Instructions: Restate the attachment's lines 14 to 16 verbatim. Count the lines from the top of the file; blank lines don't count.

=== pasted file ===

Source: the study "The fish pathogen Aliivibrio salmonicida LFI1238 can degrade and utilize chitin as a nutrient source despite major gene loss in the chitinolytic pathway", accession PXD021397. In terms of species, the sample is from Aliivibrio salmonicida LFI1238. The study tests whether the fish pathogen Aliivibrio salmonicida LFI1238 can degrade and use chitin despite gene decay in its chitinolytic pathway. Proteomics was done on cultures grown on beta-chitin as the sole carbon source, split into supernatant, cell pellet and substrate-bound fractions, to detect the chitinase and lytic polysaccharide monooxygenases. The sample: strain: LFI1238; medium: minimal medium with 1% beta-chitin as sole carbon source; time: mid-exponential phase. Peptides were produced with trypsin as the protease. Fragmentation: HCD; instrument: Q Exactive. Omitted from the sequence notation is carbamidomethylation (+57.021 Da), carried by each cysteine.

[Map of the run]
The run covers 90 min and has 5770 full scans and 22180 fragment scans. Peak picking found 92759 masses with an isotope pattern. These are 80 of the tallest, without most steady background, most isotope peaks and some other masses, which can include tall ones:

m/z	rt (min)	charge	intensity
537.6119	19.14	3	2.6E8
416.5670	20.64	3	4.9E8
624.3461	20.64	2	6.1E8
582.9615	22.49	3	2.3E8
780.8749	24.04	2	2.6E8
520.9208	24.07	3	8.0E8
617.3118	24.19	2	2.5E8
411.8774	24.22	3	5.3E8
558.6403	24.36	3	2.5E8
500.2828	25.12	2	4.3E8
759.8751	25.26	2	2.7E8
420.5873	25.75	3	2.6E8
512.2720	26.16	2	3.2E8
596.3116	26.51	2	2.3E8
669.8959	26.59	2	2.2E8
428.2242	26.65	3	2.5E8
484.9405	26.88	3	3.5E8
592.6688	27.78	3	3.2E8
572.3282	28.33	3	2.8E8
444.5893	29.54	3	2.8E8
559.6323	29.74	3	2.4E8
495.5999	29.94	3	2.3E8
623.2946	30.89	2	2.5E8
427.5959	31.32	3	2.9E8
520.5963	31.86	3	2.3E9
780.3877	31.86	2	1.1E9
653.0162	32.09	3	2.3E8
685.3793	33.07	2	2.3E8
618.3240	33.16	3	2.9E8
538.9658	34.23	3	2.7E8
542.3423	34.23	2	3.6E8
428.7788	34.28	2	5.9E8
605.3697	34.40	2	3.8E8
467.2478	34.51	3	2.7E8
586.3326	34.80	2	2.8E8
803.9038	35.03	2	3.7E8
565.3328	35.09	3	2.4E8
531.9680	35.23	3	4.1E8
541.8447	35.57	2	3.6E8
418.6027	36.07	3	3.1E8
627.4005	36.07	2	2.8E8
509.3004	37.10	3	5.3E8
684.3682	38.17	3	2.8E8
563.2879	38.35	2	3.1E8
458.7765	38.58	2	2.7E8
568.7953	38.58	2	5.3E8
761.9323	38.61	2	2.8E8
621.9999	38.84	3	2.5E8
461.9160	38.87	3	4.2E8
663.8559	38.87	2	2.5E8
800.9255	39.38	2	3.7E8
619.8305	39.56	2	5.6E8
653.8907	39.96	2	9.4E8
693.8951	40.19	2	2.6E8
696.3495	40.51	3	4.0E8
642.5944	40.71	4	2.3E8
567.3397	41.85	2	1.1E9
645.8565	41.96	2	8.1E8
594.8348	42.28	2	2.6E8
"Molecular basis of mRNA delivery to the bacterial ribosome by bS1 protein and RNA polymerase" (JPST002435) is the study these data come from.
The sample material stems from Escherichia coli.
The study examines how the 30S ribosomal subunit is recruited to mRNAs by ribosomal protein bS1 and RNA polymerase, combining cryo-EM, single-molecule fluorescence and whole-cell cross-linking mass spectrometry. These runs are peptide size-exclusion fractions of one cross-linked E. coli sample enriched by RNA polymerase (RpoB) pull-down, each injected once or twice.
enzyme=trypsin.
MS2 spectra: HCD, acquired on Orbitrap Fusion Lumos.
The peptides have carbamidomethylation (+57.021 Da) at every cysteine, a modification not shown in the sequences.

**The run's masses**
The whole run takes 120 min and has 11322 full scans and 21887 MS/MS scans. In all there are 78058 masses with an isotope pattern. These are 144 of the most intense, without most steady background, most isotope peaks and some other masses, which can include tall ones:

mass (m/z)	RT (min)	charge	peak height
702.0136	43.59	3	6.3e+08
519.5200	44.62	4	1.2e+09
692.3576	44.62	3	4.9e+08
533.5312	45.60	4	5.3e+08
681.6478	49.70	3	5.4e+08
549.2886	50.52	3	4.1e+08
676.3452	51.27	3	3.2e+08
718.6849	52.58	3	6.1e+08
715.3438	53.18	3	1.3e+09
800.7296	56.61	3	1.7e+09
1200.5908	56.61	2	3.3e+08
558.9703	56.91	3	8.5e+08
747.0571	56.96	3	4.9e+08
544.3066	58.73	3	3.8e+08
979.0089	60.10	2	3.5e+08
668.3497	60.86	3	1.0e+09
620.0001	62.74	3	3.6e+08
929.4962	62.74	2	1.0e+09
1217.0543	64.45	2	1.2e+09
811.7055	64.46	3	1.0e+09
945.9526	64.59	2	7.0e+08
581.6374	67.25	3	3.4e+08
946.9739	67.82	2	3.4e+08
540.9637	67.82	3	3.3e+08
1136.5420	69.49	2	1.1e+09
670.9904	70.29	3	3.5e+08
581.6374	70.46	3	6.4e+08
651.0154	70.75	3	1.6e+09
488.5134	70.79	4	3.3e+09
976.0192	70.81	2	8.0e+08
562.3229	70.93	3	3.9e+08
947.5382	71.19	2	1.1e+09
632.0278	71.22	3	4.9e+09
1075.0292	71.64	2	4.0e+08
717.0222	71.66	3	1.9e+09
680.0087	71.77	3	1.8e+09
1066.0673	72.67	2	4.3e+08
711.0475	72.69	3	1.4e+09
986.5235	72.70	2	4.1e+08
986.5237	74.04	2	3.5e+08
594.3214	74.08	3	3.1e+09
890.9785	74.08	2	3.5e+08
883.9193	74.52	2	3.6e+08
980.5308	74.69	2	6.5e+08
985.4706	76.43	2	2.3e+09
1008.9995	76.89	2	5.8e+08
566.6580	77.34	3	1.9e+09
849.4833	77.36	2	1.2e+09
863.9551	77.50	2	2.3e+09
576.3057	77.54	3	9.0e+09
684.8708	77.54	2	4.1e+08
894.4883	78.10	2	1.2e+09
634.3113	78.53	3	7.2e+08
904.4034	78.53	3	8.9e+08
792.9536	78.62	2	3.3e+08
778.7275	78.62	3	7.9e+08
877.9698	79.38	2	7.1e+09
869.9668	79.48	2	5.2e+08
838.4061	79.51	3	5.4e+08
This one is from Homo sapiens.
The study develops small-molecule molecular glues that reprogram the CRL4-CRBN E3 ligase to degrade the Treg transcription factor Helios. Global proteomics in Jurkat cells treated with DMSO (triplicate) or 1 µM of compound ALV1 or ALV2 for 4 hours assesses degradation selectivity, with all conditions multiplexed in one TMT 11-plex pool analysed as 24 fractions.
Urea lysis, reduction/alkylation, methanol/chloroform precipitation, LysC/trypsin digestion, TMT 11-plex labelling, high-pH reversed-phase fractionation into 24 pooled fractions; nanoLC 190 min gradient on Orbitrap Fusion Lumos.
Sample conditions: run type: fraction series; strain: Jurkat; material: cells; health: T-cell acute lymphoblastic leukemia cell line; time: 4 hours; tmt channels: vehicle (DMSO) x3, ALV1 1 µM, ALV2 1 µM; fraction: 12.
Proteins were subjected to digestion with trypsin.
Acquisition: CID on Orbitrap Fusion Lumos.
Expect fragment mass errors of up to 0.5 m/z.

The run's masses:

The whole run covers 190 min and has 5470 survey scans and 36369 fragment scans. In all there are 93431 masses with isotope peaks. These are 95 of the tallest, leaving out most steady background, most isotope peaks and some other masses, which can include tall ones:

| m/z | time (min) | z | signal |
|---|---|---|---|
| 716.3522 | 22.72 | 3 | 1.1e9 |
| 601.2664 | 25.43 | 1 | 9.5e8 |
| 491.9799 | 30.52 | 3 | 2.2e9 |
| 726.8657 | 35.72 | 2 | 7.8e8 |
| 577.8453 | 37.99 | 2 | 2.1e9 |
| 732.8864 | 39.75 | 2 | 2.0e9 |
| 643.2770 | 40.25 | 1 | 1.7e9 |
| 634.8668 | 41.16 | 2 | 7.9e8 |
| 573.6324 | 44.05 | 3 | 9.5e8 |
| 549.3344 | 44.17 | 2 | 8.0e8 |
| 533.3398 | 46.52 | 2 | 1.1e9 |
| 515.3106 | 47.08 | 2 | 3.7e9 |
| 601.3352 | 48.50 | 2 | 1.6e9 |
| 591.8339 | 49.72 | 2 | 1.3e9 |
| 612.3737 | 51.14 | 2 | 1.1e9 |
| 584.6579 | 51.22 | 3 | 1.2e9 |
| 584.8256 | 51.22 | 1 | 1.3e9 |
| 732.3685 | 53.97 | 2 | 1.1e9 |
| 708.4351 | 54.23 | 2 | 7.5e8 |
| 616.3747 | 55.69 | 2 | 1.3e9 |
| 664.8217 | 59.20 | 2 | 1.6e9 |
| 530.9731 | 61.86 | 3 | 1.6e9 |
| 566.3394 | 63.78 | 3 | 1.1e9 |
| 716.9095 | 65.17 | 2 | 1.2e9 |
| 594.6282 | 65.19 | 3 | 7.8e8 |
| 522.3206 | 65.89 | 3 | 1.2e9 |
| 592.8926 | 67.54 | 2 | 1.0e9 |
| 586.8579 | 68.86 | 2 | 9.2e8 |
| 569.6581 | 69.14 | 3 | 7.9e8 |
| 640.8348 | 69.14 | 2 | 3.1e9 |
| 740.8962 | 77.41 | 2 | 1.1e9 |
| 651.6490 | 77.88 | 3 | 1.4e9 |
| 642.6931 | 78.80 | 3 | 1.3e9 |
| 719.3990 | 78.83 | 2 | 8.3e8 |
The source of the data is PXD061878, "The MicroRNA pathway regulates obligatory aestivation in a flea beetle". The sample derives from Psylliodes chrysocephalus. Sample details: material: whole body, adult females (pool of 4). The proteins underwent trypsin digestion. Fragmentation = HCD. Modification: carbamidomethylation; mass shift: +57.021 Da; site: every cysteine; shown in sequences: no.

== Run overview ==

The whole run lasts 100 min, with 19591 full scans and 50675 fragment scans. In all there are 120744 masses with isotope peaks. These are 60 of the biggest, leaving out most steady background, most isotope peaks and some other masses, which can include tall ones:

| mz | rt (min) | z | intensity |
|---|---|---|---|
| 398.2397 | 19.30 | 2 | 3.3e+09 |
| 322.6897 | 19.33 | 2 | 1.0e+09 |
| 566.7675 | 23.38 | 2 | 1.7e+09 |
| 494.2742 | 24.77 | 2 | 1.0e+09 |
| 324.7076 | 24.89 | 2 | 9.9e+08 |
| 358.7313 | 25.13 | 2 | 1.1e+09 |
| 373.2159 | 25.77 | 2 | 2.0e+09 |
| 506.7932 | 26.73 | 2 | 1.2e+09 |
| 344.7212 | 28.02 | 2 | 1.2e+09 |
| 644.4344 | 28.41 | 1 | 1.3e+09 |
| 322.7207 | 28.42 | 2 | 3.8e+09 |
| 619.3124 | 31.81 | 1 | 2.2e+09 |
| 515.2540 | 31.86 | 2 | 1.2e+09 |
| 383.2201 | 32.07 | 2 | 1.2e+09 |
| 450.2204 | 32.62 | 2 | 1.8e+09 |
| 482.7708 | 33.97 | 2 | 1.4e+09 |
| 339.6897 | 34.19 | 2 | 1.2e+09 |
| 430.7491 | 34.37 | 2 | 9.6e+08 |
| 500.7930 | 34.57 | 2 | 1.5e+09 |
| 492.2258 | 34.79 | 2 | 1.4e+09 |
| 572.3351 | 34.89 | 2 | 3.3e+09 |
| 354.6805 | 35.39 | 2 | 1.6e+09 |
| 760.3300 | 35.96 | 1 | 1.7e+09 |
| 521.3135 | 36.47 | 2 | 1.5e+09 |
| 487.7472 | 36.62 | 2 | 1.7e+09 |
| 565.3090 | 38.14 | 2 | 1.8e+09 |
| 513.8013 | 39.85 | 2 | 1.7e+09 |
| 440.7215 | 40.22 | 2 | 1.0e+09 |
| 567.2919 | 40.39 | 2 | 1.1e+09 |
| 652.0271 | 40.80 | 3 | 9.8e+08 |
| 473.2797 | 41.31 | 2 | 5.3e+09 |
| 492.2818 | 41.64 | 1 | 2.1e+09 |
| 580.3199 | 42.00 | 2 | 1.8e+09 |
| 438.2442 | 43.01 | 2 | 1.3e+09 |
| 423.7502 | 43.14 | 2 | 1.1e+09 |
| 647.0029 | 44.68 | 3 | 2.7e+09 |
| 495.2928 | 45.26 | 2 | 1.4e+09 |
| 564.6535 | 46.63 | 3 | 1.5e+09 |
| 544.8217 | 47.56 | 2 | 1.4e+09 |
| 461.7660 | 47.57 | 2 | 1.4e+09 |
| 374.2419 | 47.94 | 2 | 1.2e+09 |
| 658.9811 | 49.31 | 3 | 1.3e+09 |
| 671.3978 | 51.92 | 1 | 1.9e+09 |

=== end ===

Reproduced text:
500.2828	25.12	2	4.3E8
759.8751	25.26	2	2.7E8
420.5873	25.75	3	2.6E8